It was disappointing, but not surprising to learn about New York State Assemblymember David Weprin coming out in support of Governor Andrew Cuomo’s proposed $4 billion dollar Queens convention center to be built at Acqueduct Race Track.
Success of the proposed $4 billion mega convention center to be built in South Ozone Park by Genting Americas is dependent upon uninterrupted subway service between midtown Manhattan and the convention center along with unspecified other government favors and subsidies. The devil is in the details. Those are still being negotiated between Cuomo’s office, the Empire State Development Corporation and Genting Americas behind closed doors. There is no forecasted date when they will be released to the state legislature, state comptroller, city council, city comptroller or taxpayers for public scrutiny.
The anticipated final potential cost will never be known until completion. Costs will be refined by award of construction contracts followed by change orders to contracts during the course of construction. If there are significant cost overruns during construction, will Genting Americas commit in advance not to ask for government assistance to cover these unanticipated costs?
Can anyone identify a successful convention center of this proposed size operating in America today which requires a significant number of attendees to travel one hour or more by public transportation from their hotel to the convention site? Chicago, Boston, Philadelphia, Washington D.C. and other cities around the nation have also invested hundreds of millions of dollars in their own respective convention centers. In most cases, their hotels are located far closer to convention centers yet are operating far below 100 percent occupancy. The new McCormick Place Convention Center in Chicago, which is currently the largest in America, has an occupancy rate of only 60 percent.
NYC has previously committed investing $2.4 billion in transportation improvements by extending the No. 7 subway from Times Square to the Javits Convention Center on the west side in midtown Manhattan making it more accessible. NYC is also investing $463 million on current renovations. Hotel owners are charging customers a $1.50 per room tax to help support this investment. The tax will not expire for another 34 years. NYC has plans for even more capital improvements to the Javits Convention Center. Weprin voted for previous municipal budgets as past Chairperson of the NYC Council Finance Committee from 2002 – 2009 and state budgets from 2010 to today which contributed funding. Does Weprin agree with those who just want to walk away from these investments and just tear down the Javits Convention Center? Does Weprin support using taxpayers dollars to help pay for a third proposed convention center as part of the Willets Point redevelopment project?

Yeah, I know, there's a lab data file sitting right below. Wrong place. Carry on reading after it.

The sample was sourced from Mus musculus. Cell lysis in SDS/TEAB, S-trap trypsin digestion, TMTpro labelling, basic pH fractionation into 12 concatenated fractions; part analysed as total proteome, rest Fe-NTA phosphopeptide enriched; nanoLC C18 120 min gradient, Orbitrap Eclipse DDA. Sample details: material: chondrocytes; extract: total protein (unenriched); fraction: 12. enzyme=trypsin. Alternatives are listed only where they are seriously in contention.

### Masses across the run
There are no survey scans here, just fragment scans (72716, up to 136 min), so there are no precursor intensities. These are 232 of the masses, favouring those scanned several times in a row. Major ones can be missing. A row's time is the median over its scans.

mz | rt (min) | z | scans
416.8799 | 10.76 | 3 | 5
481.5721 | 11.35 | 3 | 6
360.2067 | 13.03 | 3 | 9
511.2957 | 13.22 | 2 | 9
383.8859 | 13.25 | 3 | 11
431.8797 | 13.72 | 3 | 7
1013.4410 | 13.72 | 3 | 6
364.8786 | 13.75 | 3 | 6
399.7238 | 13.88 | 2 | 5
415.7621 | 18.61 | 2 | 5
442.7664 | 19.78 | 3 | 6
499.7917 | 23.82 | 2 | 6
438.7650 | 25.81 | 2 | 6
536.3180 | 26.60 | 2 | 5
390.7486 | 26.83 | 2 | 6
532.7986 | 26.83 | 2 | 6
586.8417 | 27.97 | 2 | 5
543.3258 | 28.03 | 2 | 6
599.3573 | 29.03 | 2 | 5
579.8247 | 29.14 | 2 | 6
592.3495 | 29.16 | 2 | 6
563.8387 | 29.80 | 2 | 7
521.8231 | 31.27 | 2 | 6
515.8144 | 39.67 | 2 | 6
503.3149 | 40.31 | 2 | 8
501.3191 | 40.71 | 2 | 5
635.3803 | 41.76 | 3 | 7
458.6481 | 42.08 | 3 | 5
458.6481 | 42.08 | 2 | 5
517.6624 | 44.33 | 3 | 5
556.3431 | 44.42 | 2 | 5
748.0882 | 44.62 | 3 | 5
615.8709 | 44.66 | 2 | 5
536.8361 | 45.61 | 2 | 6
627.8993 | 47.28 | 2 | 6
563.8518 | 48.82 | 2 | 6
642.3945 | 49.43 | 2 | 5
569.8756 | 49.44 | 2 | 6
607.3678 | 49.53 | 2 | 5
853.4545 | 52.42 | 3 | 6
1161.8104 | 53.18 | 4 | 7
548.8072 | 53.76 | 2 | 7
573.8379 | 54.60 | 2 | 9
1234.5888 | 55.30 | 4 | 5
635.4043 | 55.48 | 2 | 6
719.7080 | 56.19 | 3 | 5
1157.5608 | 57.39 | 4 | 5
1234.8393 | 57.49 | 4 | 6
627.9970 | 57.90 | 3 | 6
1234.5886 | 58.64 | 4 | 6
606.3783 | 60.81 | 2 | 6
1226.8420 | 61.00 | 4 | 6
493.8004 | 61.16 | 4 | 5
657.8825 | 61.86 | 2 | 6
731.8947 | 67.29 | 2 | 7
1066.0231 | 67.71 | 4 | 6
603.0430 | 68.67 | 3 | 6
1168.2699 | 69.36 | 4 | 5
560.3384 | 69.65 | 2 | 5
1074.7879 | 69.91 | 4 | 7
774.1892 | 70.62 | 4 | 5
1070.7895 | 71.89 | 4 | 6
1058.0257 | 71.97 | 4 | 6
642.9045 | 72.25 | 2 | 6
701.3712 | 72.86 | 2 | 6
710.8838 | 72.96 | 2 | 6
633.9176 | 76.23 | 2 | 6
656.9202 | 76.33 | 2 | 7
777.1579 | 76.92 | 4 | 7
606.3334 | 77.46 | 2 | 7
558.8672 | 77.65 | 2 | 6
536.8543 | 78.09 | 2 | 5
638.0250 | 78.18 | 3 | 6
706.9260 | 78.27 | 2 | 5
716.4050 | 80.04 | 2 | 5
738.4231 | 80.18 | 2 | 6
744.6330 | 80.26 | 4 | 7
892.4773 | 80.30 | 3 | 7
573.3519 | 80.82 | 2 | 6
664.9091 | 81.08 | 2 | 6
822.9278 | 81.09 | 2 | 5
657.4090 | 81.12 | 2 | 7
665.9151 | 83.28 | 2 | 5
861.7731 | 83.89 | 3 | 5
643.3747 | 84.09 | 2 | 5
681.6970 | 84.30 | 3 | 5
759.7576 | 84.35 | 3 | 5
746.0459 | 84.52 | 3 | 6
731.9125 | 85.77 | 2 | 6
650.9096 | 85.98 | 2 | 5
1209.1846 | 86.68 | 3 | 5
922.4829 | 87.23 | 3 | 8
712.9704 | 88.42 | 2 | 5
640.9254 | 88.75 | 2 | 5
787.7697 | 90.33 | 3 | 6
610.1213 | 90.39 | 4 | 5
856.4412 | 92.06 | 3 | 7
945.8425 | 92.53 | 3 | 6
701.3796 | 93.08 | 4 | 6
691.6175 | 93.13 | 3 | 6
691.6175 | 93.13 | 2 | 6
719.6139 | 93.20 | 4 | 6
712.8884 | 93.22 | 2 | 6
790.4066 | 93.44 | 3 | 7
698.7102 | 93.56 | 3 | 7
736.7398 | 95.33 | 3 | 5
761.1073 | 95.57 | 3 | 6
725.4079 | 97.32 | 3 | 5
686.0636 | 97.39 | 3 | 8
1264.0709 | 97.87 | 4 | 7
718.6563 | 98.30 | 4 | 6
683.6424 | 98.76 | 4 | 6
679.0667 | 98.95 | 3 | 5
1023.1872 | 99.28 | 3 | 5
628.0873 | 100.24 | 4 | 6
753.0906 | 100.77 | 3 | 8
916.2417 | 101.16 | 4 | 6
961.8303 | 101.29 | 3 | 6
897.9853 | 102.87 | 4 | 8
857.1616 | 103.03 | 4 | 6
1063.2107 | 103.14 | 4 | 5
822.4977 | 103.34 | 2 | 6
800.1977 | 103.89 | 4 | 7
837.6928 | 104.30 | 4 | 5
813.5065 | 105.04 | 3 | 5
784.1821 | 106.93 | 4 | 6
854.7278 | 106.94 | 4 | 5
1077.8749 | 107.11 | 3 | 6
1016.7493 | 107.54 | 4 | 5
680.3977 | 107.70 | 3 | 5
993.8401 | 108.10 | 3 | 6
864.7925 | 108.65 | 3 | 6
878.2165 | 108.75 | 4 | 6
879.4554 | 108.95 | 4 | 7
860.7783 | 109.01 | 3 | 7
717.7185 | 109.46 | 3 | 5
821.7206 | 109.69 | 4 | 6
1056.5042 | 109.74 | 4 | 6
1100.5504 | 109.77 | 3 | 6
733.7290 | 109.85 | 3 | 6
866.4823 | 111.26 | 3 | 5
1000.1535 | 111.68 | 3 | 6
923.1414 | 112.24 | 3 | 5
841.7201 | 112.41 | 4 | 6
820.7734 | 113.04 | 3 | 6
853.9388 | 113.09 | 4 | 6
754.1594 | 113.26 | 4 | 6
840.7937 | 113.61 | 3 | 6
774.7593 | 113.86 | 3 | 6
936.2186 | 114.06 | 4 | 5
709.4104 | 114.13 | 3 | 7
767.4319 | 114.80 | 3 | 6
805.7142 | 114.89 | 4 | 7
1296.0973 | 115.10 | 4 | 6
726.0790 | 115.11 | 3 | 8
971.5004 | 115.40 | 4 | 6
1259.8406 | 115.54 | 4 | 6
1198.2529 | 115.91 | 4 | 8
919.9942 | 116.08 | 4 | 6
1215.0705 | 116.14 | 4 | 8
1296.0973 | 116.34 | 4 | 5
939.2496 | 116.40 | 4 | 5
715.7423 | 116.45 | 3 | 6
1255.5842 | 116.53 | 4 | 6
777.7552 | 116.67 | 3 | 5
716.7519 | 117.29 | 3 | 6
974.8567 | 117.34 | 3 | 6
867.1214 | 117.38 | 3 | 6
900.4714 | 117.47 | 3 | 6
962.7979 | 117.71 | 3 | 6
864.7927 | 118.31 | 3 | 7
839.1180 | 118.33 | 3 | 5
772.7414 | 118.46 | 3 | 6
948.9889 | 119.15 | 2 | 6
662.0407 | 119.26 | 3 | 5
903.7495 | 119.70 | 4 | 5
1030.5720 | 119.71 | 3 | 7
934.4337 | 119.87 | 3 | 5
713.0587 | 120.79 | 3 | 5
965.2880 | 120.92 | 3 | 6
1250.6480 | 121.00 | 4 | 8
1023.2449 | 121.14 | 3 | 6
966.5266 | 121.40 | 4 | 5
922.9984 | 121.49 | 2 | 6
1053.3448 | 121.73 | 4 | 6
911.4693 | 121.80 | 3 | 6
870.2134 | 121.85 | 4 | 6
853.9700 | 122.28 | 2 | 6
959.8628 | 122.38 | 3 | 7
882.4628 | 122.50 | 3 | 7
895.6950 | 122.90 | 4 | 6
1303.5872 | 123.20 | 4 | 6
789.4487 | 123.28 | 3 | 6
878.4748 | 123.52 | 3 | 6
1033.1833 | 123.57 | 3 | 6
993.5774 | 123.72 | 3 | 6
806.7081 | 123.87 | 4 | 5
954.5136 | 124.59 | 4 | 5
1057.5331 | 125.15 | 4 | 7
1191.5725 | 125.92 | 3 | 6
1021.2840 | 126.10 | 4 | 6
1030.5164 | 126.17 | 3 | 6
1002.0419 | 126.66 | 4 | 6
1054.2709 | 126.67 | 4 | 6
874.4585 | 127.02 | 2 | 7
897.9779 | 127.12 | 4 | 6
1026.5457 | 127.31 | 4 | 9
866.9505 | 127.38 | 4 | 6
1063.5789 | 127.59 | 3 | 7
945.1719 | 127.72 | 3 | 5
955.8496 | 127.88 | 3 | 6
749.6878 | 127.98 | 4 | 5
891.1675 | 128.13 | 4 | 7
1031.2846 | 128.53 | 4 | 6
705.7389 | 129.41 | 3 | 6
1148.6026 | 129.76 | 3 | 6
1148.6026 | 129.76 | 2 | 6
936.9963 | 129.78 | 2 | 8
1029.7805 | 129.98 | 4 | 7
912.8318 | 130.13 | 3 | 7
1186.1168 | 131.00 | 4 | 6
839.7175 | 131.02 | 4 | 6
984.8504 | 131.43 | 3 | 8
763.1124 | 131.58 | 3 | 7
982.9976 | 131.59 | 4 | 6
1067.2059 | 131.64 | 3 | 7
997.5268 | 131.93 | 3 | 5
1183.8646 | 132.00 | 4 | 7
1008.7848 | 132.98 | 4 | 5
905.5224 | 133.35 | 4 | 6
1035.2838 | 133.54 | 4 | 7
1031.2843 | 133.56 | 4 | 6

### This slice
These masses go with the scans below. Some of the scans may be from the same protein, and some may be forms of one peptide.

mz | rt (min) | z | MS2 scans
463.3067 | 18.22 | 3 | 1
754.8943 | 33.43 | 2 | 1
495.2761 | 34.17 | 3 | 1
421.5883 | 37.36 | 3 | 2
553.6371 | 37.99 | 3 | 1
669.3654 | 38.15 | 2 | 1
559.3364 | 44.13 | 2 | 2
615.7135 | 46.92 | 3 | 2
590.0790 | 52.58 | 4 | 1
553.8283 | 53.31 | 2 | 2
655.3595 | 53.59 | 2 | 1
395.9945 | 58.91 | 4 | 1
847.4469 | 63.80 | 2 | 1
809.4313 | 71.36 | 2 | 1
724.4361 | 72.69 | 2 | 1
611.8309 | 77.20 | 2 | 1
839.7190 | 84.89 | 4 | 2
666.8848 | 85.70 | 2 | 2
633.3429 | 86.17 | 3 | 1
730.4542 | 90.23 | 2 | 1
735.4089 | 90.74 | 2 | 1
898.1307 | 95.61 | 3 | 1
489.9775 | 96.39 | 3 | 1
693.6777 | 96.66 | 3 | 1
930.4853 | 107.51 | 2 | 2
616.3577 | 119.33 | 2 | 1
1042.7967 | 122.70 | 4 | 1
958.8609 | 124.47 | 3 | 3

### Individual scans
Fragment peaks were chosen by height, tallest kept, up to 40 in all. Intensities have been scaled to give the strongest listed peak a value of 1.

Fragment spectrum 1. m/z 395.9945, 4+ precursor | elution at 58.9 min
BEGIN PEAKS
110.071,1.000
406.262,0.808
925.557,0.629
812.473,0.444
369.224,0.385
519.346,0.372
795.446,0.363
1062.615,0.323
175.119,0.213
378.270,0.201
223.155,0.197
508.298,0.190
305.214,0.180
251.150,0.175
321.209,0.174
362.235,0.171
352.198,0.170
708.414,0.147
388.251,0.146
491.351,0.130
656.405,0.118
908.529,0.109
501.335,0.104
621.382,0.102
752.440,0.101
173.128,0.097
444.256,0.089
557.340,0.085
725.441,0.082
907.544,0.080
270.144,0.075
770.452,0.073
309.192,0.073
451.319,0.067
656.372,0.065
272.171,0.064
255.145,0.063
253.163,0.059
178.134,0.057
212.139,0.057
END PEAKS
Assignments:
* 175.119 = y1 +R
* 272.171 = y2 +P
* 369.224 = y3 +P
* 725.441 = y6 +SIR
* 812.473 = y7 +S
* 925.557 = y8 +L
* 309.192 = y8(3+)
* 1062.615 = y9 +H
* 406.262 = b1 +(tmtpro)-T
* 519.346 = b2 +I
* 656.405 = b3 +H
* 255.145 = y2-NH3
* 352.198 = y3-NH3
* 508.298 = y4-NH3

Now Albany is talking about spending an unknown amount of money to subsidize a new larger convention center in Queens. This new facility appears to be designed to replace Manhattan’s Javits Convention Center. At a minimum, it would steal many potential customers from one facility to another. There is also a proposal for a third convention center to be built as part of the Willets Point development project. Should government be subsidizing rival convention centers? Is this the best use of scarce taxpayers dollars? Even worse, some are making the case after all these investments to close down the Javits Convention Center.
In many instances, projects such as Queens Convention Center have been heavily subsidized by taxpayers, commonly known as corporate welfare. Between direct government funding, low interest below market rate loans, tax credits and long term tax exemptions — the bill to taxpayers in the end is greater than the so-called public benefits. There is also a potential relationship between Pay for Play campaign contributions from developers to elected officials looking for favorable legislation such as exclusive rights to casino gambling in the entire city, a state constitutional amendment to legalize gambling, private property condemnation under eminent domain, building permits along with direct and hidden subsidies for transportation and other infrastructure improvements.
Will Weprin, just like he did with the proposed Jets Manhattan Westside Stadium last decade, accept campaign contributions from the project sponsor — Genting America, their executives, lobbyists and construction unions who might benefit from the project thus creating a clear conflict of interest? Weprin’s campaign election finance fillings later this year will make interesting reading.
The short term gains of construction jobs could be offset by unfulfilled commitments by Genting America for creation of significant numbers of good paying permanent new jobs and tax revenues after project completion. In the past, similar projects have frequently not met either new jobs or increased government tax revenue expectations.
This project is a winning bet for Genting Americas and a losing one for taxpayers. It does represent a potential windfall in campaign contributions for career politicians like Weprin and others who will benefit from the political quid pro quo.